Last year, when Italy was under siege by COVID-19, scientists from Exscalate4Cov, a public-private consortium of 18 institutions across Europe led by Italian pharmaceutical company Dompé farmaceutici, had just started the hunt for find a cure for COVID-19. Eight scientists, all from across Europe, gathered in a virtual room to discuss potential molecules. Each scientist held up a 3D render of a molecule they simulated and walked through it with the others. Inside that space, scientists could together scour these molecules, separate them, enlarge them, and link them to possible compounds. They asked each other questions and, on a virtual whiteboard, outlined the possibilities for success and failure in each complex. This virtual framework also allowed them to compare molecules side by side.
Armed with $ 3 million in funding from the European Union, the group collected treatment suggestions and analyzed those suggestions using supercomputers. In October, they submitted their first candidate for a Phase III clinical trial in Europe: a generic osteoporosis drug called Raloxifene.
The trial is now over. “We are awaiting the final results, but we are very confident about the possible success of the clinical trial,” says Andrea Beccari, scientific manager at Exscalate and head of research and development platforms at Dompé farmaceutici. The result will not only determine whether raloxifene will work against COVID-19, but it could also inform the design of new drugs.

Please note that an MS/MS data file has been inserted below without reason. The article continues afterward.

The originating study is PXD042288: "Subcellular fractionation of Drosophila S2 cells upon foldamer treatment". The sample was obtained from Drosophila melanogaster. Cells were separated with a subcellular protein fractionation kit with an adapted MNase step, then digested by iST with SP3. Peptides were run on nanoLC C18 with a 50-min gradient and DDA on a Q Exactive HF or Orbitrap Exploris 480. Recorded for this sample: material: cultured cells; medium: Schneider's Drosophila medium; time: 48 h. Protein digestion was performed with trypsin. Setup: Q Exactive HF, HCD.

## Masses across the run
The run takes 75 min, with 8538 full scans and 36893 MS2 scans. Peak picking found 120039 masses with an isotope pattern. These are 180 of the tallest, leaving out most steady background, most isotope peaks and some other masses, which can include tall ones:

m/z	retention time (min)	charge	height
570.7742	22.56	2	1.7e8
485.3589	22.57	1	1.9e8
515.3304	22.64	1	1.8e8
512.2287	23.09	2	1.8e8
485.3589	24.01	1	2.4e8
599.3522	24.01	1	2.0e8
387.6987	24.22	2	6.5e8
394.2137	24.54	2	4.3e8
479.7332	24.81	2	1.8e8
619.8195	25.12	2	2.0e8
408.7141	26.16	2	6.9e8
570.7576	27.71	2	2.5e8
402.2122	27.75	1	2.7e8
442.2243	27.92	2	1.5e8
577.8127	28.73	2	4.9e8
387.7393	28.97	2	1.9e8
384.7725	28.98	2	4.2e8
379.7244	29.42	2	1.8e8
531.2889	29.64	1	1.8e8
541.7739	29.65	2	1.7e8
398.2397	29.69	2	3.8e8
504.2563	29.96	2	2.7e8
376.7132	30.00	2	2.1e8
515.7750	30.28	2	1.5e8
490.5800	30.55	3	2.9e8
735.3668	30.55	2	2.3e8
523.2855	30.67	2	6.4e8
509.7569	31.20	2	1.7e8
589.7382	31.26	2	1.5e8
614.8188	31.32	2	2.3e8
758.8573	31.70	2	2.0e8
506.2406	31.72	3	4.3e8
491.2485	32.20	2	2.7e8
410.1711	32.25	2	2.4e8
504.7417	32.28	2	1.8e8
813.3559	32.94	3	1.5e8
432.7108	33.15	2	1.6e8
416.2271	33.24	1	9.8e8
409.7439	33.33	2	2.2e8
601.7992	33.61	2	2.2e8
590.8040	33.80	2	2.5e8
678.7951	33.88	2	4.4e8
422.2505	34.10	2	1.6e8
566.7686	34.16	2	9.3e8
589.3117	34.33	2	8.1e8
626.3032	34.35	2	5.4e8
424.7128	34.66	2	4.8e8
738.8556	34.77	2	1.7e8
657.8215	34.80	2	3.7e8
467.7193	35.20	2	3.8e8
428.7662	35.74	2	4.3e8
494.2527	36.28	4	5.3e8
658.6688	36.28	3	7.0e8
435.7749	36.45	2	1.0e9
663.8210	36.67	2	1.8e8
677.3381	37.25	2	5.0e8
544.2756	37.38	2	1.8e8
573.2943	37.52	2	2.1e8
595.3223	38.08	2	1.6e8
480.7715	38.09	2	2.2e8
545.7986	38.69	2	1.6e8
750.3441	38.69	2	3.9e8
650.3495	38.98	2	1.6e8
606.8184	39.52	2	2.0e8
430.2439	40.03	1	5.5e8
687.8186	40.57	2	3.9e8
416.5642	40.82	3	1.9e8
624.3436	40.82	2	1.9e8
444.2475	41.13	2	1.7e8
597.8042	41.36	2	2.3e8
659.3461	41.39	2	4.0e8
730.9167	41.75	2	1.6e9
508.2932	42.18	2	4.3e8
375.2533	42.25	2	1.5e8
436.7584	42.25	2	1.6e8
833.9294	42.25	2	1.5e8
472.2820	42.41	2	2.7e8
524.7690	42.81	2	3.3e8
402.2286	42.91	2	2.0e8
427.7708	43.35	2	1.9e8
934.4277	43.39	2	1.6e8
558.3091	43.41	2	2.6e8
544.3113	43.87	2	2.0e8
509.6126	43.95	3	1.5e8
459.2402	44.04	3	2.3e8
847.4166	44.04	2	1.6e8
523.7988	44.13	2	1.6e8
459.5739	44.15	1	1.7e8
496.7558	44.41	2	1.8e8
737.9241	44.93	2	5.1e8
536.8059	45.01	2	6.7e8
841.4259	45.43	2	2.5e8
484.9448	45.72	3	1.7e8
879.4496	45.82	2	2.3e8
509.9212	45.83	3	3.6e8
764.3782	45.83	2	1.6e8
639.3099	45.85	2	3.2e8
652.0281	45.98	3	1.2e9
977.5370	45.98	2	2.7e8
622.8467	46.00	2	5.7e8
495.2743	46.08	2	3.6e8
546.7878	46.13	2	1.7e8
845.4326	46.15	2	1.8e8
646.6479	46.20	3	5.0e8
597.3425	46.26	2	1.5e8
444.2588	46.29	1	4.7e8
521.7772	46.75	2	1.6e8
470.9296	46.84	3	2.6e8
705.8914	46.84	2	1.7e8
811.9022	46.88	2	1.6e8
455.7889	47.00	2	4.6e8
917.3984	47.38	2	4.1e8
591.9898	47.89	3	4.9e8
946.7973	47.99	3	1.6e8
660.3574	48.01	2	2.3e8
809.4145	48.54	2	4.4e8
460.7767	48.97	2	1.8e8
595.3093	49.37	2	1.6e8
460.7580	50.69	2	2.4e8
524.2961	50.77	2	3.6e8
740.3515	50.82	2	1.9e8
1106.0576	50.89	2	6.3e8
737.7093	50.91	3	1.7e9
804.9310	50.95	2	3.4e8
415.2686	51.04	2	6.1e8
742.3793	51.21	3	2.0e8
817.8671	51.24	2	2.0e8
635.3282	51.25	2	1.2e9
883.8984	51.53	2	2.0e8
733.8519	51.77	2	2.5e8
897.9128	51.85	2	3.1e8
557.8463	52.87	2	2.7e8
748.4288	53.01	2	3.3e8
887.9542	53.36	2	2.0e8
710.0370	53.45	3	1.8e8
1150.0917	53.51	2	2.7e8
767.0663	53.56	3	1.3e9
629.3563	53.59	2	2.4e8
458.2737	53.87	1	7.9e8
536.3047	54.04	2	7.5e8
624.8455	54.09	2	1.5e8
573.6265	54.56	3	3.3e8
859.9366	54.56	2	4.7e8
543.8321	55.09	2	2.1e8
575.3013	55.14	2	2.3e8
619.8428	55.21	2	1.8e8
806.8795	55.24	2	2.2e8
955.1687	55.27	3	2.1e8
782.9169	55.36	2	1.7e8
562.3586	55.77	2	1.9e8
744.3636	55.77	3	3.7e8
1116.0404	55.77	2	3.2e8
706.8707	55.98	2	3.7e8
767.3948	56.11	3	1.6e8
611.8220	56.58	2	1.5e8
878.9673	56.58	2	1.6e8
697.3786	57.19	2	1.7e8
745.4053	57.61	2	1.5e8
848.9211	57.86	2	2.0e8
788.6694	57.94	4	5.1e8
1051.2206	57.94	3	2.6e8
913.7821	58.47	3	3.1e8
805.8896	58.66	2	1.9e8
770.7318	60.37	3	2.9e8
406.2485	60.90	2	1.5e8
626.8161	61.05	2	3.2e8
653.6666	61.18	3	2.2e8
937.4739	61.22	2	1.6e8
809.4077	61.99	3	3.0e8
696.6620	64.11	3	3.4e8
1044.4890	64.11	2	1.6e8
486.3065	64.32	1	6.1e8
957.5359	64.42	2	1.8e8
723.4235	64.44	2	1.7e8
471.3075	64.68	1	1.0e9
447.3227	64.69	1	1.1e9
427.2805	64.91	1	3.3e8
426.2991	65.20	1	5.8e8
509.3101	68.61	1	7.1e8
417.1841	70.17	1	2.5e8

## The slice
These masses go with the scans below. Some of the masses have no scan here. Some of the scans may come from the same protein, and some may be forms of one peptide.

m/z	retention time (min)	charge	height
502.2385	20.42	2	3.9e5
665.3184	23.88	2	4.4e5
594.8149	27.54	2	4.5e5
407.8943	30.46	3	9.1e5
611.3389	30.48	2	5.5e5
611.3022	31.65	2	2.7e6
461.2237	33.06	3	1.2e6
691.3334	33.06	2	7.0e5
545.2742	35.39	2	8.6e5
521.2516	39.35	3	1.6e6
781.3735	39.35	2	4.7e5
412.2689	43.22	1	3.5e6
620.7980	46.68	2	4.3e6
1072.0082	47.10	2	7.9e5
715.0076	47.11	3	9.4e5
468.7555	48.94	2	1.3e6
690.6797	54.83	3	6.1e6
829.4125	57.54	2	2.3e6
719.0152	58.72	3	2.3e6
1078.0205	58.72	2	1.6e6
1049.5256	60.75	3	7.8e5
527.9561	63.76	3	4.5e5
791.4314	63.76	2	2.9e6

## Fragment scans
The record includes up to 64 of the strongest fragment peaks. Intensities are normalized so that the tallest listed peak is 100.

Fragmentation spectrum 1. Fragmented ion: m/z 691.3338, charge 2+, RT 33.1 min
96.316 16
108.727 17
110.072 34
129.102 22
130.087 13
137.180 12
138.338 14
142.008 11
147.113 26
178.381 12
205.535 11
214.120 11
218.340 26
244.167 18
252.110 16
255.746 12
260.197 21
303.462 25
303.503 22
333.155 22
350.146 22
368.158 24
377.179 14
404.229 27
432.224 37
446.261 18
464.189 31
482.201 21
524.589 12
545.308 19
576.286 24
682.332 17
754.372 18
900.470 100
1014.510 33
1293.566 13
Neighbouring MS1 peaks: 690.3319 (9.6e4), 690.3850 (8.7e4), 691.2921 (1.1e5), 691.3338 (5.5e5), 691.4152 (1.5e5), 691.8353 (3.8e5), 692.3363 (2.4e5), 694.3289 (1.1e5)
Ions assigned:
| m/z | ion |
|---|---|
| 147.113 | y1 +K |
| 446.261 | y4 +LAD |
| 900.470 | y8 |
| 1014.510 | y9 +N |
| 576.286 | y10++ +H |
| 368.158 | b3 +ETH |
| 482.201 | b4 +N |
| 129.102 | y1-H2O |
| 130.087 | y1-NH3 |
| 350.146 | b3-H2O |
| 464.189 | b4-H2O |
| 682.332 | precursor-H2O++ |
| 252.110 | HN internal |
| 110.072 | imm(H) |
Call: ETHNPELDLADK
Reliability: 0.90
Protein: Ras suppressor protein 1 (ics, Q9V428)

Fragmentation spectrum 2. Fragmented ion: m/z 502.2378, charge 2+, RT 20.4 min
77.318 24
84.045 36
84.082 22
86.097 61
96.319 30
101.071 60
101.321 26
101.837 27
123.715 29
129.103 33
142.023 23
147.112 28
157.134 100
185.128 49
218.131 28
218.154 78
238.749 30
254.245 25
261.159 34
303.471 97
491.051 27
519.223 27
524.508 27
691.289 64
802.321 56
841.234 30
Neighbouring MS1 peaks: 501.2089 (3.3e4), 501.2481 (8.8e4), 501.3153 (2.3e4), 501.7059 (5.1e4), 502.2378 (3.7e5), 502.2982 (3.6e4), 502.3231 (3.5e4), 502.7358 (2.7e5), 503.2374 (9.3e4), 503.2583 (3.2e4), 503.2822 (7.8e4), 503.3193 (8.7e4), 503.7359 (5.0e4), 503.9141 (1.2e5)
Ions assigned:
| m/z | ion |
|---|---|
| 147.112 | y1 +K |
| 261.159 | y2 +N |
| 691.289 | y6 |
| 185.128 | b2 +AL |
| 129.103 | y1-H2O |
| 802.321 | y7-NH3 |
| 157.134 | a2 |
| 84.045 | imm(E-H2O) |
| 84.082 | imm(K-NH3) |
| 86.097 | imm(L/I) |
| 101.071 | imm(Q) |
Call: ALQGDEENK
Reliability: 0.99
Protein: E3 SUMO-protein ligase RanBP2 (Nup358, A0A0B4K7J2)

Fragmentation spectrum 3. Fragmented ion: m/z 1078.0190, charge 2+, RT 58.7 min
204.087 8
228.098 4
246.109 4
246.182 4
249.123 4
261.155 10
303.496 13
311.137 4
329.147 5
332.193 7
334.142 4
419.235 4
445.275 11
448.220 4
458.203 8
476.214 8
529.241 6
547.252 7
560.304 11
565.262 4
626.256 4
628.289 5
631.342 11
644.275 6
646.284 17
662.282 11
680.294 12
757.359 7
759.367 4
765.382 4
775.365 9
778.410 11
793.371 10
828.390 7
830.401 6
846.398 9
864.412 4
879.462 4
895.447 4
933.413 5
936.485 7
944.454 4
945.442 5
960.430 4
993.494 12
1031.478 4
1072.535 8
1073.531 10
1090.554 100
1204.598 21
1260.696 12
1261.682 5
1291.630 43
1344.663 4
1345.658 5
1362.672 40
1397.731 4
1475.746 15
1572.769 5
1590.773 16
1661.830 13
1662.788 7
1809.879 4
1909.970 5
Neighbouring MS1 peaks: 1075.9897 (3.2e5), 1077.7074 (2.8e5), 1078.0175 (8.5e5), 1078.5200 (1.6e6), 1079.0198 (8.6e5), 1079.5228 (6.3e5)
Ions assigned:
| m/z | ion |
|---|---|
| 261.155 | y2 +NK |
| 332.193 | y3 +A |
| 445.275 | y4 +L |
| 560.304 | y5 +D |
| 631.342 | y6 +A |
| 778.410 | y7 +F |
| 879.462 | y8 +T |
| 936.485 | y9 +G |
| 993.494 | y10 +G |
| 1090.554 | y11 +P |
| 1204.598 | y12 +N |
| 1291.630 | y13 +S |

To create a new drug, scientists first look at how a disease enters human cells, and then devise a mechanism to interfere with that infection. Traditionally, they’ve done it on paper, sketching out proteins and simulating how a molecule or compound might bind to them. Current software often does not provide enough visual landscape for scientists to understand the full extent of the relationship between molecules, especially those with multiple bonding sides. That’s why Exscalate worked with a company called Nanome, which hopes to accelerate drug development by providing scientists with a way to visualize molecules in three-dimensional space on an Oculus headset.
Beccari said that using supercomputers, the group took a list of 400,000 potential molecules and simulated their ability to cling to proteins of the COVID-19 virus. In addition to analyzing them via computers, they also used virtual reality to better understand how these compounds might bind to COVID-19 viral proteins and how they would work in humans. What was important to predict was whether a drug would be able to reach the lungs.
“For example, Remdesivir, which is a very good antiviral molecule, has very little effect on humans simply because it does not reach the lungs in sufficient concentration,” explains Beccari. But in their machine-learning-based analysis, they found a family of molecules capable of inhibiting the virus and reaching the lungs, he says. The first of these molecules is raloxifene.
“Computers always generate solutions,” Beccari says. “But all of these simulations aren’t good just because the computer says so.”
Beccari says the platform gives scientists a lot more information than they can easily glean from a two-dimensional format. This ultimately speeds up their ability to sift through molecules their supercomputers suggest as plausible candidates. In the future, he would like to see 3D platforms like Nanome integrate with other platforms and tools. For example, his organization created an ultra-fast algorithm to understand the docking of molecules. It would be great, he says, to do both their IT work and their collaborative work in one space.
Going forward, the group will work on designing drugs similar to raloxifene that enhance its current capabilities against COVID-19. In this context, says Becarri, collaboration between scientists will be particularly essential. “In the age of artificial intelligence, we think people still rule,” he says.